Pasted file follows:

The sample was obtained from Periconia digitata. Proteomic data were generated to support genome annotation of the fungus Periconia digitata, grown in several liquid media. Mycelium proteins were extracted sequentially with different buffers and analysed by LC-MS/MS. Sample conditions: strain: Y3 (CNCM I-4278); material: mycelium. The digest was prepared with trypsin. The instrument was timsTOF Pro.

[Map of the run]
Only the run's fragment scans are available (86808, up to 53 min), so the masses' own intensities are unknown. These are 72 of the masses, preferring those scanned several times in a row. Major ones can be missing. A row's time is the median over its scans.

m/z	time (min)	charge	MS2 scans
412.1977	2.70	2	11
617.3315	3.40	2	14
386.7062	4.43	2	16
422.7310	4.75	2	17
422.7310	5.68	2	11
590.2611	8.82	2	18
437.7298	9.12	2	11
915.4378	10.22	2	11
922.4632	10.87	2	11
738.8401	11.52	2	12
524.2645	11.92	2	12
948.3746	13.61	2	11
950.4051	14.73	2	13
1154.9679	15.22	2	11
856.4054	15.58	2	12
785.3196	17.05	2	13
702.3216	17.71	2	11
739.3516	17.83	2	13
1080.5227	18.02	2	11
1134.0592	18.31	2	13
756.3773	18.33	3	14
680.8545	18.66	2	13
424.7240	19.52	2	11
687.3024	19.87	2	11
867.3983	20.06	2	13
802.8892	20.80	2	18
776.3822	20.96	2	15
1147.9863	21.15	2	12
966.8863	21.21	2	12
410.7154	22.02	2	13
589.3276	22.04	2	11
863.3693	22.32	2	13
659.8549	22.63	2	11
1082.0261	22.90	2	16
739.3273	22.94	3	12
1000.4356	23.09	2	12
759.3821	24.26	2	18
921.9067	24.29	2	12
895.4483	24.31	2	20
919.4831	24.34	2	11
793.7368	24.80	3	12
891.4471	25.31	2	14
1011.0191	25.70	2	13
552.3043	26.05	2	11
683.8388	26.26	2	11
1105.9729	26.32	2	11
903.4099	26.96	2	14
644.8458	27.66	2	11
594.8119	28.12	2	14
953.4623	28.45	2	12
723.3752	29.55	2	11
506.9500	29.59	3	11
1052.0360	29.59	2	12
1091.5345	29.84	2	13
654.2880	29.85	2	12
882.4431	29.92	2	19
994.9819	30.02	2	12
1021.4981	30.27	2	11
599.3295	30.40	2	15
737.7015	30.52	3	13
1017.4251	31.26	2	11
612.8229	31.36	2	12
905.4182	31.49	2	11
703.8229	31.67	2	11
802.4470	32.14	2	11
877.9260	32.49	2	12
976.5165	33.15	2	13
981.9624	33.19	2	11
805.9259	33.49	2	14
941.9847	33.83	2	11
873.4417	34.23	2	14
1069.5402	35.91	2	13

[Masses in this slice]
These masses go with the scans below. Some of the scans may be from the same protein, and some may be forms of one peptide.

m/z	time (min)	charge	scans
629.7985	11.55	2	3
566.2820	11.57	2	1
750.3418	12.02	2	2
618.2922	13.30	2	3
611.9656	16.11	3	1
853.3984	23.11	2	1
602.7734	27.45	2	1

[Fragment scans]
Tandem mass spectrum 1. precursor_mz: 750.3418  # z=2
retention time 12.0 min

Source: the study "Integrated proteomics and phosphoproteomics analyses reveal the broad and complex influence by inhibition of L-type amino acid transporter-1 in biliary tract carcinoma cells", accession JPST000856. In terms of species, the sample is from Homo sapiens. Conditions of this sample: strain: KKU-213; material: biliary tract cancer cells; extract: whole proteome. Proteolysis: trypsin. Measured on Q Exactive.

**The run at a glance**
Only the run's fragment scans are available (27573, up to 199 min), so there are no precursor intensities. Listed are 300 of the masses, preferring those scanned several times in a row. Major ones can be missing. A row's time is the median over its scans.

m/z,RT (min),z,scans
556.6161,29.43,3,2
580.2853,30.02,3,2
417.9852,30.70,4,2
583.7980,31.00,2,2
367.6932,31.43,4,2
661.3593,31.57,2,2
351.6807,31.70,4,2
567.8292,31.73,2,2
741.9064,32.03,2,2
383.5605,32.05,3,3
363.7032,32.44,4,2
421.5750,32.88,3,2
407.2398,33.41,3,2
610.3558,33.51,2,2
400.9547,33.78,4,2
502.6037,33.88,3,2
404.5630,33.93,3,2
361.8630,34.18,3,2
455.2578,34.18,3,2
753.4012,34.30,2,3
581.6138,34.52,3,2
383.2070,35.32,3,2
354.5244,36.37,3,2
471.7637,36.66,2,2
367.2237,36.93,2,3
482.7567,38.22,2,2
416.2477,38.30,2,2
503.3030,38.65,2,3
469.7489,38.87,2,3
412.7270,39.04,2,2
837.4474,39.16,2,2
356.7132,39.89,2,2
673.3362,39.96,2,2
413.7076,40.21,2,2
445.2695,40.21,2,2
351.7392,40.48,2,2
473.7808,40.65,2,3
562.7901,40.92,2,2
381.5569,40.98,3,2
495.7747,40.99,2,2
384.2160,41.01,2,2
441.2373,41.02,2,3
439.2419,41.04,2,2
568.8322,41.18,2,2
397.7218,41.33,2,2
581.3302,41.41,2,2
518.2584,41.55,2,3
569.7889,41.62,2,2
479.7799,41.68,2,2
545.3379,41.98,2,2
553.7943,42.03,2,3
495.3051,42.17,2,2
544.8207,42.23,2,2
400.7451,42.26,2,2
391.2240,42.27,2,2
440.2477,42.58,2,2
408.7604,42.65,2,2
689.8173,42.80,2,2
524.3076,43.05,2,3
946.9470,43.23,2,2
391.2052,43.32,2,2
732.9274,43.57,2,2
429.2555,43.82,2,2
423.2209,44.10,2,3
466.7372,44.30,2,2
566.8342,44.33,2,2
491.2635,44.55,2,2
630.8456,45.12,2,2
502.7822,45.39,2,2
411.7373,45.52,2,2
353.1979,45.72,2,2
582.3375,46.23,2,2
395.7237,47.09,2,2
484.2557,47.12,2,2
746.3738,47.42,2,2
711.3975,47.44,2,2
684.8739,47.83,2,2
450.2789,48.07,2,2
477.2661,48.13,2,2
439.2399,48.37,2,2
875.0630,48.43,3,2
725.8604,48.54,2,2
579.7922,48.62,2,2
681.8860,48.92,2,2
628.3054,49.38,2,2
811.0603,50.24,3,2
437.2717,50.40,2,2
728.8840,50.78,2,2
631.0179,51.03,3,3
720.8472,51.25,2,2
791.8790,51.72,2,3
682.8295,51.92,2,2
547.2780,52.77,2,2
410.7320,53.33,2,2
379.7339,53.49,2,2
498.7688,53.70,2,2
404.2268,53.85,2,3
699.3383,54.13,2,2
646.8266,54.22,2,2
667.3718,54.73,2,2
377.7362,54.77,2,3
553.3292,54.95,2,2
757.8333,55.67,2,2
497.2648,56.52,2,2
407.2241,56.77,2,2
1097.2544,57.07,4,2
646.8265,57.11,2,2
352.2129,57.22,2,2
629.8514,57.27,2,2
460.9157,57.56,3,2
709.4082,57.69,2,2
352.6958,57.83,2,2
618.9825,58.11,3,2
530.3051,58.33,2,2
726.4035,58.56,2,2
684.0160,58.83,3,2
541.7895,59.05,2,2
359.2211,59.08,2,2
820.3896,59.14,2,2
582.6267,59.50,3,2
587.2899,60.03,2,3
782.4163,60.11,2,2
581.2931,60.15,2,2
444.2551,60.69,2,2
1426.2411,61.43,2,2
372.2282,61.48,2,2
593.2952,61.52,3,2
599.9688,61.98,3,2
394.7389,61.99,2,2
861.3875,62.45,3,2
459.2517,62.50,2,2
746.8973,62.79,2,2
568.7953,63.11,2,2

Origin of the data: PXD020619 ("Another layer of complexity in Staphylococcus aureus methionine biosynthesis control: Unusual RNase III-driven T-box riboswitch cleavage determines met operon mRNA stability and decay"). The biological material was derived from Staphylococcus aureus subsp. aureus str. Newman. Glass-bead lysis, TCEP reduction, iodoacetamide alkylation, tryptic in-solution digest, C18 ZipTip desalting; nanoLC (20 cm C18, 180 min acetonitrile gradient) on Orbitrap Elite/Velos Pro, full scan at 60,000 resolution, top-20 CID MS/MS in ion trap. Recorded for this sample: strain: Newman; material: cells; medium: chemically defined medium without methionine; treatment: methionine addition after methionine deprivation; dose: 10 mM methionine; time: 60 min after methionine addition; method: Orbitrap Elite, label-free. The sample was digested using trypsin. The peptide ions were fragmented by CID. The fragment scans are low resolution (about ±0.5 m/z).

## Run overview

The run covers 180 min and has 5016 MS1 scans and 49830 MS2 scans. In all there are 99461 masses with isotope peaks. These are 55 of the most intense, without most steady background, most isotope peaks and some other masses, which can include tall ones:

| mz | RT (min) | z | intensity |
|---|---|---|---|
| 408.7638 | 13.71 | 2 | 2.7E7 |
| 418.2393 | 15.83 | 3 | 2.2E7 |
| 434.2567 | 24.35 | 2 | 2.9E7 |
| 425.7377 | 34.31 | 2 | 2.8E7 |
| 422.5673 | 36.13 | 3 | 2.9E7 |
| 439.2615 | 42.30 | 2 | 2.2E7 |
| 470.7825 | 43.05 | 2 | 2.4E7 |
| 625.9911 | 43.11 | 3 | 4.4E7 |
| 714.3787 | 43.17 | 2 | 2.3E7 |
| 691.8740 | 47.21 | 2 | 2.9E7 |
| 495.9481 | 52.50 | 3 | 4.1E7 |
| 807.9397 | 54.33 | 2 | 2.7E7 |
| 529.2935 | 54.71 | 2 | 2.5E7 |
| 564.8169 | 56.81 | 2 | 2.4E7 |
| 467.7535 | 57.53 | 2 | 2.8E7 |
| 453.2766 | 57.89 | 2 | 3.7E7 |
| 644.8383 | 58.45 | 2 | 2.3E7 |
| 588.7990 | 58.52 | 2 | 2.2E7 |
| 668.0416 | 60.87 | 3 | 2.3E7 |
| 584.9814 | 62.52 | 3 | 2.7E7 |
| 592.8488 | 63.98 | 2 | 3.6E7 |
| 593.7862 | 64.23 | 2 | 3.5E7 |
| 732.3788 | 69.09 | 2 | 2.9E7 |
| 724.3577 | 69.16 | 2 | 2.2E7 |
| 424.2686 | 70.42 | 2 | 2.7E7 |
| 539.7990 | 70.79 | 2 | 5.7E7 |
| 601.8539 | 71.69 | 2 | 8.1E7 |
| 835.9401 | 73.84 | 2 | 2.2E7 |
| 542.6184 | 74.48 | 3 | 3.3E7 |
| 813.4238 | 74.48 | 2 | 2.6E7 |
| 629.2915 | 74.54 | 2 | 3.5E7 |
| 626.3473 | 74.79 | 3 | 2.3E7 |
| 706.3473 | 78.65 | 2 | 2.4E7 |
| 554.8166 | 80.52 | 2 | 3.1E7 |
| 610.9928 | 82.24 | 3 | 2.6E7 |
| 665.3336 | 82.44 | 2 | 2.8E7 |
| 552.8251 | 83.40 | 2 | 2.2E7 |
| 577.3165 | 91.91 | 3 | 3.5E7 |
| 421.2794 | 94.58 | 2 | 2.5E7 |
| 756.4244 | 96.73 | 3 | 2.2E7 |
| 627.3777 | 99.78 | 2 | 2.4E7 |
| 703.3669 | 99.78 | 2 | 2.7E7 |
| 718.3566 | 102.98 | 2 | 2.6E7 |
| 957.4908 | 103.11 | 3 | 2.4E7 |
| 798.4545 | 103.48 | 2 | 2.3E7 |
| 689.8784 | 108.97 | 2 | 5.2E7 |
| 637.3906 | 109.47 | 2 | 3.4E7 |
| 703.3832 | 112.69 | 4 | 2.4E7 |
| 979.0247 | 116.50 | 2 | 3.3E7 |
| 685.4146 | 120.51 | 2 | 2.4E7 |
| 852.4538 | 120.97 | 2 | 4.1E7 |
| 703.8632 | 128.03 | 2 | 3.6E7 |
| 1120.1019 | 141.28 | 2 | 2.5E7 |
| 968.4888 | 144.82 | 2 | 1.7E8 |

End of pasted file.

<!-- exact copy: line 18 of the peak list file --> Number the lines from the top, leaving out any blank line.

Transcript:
1154.9679	15.22	2	11